“‘Angels and ministers of grace defend us…be thou a spirit of health or goblin damn’d, bring with thee airs from heaven or blasts from hell. Thou  comes in such a questionable shape. I’ll call thee Hamlet, King, father. What may this mean that thou should revisit us?’”

 Dave grabbed his sleeve. “‘It beckons you to go  away with it, but do not go.’”

A nice touch, Will conceded. He shook Dave off. “‘It will not speak, then I will follow it,’” he said, and left Dave to dash up the stairs.

His grandmother called out, “Skip ahead to the parts I specified!”

Will stumbled as Joe lunged at him, more in an attack mode than as a fearsome specter, and gripped his shoulders. “‘I am thy father’s spirit doomed for a certain term to walk the night and for the day confined to fast in fires,’” Joe declared in his gravelly bass voice.

Will recited his part automatically, his chief concern escaping this ape-man unscathed. Joe was a hard worker, but not the sharpest knife in the drawer.  Moaning as though he were portraying Jacob Marley, Joe gave Will a teeth-rattling jar. “‘If thou didst ever thy dear father love—’”

“‘Oh, God,’” Will said, both as Hamlet and himself.

“‘Revenge his foul and most unnatural murder,’” Joe demanded.

“‘Murder?’” Will echoed.

Jon tightened his hold. Surely, he was the most hell-bent ghostly king any actor had ever portrayed. “‘Now, Hamlet, hear me,’” he growled, like a hit man about to eliminate him if he didn’t take heed. “‘Tis given out that sleeping in my orchard a serpent stung me. The serpent that did sting your father’s life now wears his crown.’”

“‘Oh, my prophetic soul—my uncle,’” Will said.

“‘Aye,’” Joe groaned. “‘That incestuous, adulterous beast with witchcraft of his wit and traitorous gifts. While sleeping in my orchard, my custom always in the afternoon, thy uncle stole with juice of cursed hebona in a vial and in the porches of my ears did pour the leprous distilment.’”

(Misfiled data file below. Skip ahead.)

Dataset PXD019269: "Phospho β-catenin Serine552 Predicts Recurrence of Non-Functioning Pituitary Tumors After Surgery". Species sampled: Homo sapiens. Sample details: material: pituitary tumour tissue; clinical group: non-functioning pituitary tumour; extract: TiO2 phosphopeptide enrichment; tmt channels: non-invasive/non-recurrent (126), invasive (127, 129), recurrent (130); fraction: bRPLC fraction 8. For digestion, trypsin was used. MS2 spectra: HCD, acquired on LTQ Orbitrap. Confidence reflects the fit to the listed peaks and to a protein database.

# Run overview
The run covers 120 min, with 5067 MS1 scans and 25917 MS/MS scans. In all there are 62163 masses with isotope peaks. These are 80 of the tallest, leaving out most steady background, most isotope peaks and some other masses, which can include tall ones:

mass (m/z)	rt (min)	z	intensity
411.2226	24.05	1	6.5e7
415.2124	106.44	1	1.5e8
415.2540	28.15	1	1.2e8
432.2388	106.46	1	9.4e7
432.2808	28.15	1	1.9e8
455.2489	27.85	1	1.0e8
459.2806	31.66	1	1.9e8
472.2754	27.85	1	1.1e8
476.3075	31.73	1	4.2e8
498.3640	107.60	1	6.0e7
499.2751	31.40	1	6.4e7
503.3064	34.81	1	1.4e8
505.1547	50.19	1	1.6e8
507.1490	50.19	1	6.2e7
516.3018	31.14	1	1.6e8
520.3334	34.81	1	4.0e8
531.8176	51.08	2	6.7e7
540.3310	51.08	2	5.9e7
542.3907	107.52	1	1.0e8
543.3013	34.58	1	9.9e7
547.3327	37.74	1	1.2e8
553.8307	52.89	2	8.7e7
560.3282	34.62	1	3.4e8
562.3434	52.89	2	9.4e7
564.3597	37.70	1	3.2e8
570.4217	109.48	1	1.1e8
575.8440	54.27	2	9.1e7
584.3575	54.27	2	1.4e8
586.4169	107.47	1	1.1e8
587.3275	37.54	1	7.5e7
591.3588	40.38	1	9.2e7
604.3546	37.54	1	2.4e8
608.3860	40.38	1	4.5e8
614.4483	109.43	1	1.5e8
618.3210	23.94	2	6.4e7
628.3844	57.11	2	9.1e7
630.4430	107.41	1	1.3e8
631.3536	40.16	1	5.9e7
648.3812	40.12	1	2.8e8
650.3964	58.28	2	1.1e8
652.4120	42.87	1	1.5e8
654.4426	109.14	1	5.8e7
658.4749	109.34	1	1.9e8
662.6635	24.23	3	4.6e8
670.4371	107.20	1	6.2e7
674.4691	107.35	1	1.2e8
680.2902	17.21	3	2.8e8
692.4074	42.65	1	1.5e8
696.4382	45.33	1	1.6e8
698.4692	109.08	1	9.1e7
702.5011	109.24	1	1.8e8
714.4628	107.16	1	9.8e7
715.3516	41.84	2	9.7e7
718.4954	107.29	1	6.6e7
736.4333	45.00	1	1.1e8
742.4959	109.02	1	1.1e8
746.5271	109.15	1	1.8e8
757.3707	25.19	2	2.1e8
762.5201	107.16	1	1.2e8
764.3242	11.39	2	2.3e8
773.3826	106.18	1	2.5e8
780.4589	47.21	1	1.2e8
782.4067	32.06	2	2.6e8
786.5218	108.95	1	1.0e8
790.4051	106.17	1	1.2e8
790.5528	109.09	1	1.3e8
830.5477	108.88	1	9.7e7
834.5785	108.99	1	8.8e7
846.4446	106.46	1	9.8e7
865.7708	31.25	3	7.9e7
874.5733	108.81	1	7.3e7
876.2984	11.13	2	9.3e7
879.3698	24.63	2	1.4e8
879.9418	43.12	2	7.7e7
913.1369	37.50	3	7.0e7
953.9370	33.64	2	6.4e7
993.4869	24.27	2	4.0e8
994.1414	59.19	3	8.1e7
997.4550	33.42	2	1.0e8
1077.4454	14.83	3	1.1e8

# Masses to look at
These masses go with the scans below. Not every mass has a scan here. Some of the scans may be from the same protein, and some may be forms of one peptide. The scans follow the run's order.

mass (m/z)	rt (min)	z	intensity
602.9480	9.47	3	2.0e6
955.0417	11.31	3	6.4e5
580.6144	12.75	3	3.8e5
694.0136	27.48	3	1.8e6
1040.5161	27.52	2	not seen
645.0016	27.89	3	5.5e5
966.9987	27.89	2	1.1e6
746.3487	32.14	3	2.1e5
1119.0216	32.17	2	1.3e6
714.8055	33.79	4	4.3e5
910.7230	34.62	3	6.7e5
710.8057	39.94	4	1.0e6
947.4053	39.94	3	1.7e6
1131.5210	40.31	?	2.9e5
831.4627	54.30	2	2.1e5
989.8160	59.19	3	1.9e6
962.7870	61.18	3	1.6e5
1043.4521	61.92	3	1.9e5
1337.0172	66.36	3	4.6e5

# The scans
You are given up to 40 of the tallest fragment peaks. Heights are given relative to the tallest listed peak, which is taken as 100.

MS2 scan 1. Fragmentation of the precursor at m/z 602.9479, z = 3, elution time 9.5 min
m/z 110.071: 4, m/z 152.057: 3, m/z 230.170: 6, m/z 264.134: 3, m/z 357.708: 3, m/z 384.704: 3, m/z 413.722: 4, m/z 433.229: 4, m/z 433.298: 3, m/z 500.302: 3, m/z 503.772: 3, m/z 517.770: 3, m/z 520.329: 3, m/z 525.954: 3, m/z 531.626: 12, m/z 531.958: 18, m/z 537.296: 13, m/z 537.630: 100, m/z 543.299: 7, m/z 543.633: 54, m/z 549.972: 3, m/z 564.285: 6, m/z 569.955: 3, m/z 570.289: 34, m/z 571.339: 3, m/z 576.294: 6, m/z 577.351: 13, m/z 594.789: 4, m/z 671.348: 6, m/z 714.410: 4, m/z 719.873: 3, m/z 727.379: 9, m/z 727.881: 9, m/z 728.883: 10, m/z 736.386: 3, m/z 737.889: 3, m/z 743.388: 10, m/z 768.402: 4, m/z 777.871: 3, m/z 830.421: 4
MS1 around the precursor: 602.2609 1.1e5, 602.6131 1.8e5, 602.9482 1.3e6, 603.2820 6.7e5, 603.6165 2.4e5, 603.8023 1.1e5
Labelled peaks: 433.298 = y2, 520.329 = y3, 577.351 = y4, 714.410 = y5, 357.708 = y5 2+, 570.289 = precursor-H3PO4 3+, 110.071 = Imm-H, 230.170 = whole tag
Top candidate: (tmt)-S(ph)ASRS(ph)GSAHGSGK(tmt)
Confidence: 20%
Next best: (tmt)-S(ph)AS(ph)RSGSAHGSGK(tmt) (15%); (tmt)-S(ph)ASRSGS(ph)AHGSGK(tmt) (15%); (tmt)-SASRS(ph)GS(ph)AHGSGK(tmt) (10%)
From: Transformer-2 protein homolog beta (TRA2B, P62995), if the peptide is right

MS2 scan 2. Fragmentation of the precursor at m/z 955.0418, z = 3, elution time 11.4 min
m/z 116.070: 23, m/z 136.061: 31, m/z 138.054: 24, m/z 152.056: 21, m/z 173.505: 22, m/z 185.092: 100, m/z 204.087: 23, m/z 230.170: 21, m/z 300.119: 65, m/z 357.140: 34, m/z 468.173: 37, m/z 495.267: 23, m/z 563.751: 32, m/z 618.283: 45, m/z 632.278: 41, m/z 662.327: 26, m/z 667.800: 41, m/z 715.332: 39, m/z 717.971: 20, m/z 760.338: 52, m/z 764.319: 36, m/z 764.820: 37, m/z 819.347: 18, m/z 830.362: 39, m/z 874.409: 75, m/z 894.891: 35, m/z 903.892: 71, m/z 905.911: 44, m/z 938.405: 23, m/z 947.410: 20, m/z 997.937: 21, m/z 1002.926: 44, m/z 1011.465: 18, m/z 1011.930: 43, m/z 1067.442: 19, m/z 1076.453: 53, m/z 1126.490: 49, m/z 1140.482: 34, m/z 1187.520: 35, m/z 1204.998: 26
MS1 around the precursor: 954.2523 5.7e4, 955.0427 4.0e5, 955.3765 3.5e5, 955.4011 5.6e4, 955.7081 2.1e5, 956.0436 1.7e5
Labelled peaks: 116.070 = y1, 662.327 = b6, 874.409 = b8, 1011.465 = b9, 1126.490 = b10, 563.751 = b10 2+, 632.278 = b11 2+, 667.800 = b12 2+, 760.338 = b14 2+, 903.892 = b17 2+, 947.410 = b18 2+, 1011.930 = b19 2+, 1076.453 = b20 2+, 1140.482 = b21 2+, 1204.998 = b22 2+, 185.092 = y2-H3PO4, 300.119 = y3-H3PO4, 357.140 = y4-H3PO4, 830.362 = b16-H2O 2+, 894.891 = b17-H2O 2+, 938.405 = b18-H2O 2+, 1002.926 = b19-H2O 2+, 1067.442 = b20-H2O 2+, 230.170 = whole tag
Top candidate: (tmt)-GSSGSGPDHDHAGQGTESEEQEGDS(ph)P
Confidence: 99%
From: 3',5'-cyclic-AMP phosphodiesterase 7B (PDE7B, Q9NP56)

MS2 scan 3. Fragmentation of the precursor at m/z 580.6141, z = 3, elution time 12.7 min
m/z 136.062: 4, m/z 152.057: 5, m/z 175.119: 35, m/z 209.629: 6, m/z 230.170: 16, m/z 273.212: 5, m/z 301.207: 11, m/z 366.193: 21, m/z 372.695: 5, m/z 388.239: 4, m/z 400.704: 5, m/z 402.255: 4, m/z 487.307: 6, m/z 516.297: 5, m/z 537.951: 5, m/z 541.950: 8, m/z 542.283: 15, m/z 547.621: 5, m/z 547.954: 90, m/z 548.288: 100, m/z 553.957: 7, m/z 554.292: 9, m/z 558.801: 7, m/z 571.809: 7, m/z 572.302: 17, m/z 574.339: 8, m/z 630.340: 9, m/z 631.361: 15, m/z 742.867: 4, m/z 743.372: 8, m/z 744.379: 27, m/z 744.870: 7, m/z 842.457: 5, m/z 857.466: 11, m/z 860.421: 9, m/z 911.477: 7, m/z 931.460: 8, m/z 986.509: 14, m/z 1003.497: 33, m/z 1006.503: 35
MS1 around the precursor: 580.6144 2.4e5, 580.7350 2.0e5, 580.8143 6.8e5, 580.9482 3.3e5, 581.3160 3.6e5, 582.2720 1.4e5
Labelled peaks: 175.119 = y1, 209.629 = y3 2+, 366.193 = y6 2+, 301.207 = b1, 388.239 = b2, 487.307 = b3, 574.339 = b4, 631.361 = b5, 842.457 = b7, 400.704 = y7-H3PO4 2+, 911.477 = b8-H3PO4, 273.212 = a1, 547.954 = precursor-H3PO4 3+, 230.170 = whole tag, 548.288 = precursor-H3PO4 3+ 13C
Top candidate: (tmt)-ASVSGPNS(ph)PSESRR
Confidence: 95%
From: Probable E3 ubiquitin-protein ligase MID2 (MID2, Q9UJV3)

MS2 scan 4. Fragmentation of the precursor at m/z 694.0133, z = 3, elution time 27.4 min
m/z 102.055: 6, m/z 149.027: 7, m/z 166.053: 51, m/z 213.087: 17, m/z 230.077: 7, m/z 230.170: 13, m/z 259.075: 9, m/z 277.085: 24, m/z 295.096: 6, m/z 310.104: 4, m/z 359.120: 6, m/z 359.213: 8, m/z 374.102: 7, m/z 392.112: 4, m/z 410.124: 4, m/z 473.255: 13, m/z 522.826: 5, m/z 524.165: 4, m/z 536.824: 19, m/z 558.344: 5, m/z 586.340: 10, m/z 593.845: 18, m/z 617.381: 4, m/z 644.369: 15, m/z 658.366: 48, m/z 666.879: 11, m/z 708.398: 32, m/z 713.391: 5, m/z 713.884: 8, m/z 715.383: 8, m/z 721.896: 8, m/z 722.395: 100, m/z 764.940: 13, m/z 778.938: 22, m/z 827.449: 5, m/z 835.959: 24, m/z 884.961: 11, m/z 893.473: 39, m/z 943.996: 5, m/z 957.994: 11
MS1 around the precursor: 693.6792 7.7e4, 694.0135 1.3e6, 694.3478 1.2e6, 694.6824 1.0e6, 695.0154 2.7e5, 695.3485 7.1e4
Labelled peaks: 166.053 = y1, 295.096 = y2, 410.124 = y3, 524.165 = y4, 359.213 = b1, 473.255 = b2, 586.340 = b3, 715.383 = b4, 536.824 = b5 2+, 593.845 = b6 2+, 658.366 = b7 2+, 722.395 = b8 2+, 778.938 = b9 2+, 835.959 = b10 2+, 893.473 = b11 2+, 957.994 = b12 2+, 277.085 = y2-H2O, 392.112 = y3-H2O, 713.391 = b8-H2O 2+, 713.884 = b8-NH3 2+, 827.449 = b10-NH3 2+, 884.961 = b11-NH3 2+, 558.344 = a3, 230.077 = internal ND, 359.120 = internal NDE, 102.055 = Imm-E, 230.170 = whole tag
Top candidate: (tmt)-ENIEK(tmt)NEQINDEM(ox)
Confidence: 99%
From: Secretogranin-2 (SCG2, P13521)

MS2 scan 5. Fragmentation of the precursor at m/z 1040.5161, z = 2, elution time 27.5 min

Joe clutched him by the throat. Was Hamlet ever so beset upon? With a credible effort at lamentation, Joe roared  in mock agony, “‘If thou hast nature in thee bear it not! Let not the royal bed of Denmark be a couch for luxury and damned incest. As for thy mother leave her to heaven and to those thorns that in her bosom  lodge to prick and sting her. Fare thee well. Adieu, Adieu. Hamlet, remember me.’”

Joe released Will and he staggered back, gasping for breath. But the prophetic plea coupled with the warning of treachery struck him as significant. He sensed it had to do with Cole. 

Was  there something more he should do about his distant cousin? Cole had been struck down with a sword. Everyone knew that, didn’t they?

Or was there more to the story? Some crucial aspect left untold?~

***Somewhere My Love is available for only .99 in Amazon Kindle

Thursday, December 20, 2012

Was There A Fourth Wise Man? -- Beth Trissel

Fascinated by the magi?

One of my all time favorite Christmas stories is The Other Wise Man by Henry Van Dyke.  I remember sitting in a family circle while my mom, tears in her eyes, read this timeless classic.  A soul-touching Christmas tradition. The Story of the Other Wise Man always makes me cry every time I read, or hear it. Hollywood, it's high time for a well done, true to character, production of this timeless classic. 

And I believe the story may even be true because of the amazing way it came to the author, as if sent by God. Makes me think maybe there really was another wise man.  Whether or not there was, The Magi have always intrigued me. I'd love to know more about them and suspect many of us would. "We Three Kings of Orient Are" is a most popular Christmas Carol. We could adapt that to We Four Kings...I also love the wonderful Christmas musical featuring the wise men, Amahl and the Night Visitors. Time for a remake of that one too. Again, and I can't emphasize this enough, "Well done."

But Back to story behind The Other Wise Man

From Goodreads:

“1895. American clergyman, educator, and author, Van Dyke explains the origins of the story of the Fourth Wise Man as having arrived suddenly and without labor.  

One night he saw him distinctly, moving through the shadows in a little circle of light.  His countenance was as clear as the memory of his father’s face. The narrative of his journeyings, trials, and disappointments ran without a break. Even certain sentences came complete and unforgettable, clear-cut like a cameo. All that he had to do was to follow Artaban, step by step, as the tale went on, from the beginning to the end of his pilgrimage…”

“You know the story of the Three Wise Men of the East, and how they traveled from far away to offer their gifts at the manger-cradle in Bethlehem. But have you ever heard the story of the Other Wise Man, who also saw the star in its rising, and set out to follow it, yet did not arrive with his brethren in the presence of the young child Jesus? Of the great desire of this fourth pilgrim, and how it was denied, yet accomplished in the denial; of his many wanderings and the probations of his soul; of the long way of his seeking and the strange way of his finding the One whom he sought–I would tell the tale as I have heard fragments of it in the Hall of Dreams, in the palace of the Heart of Man.”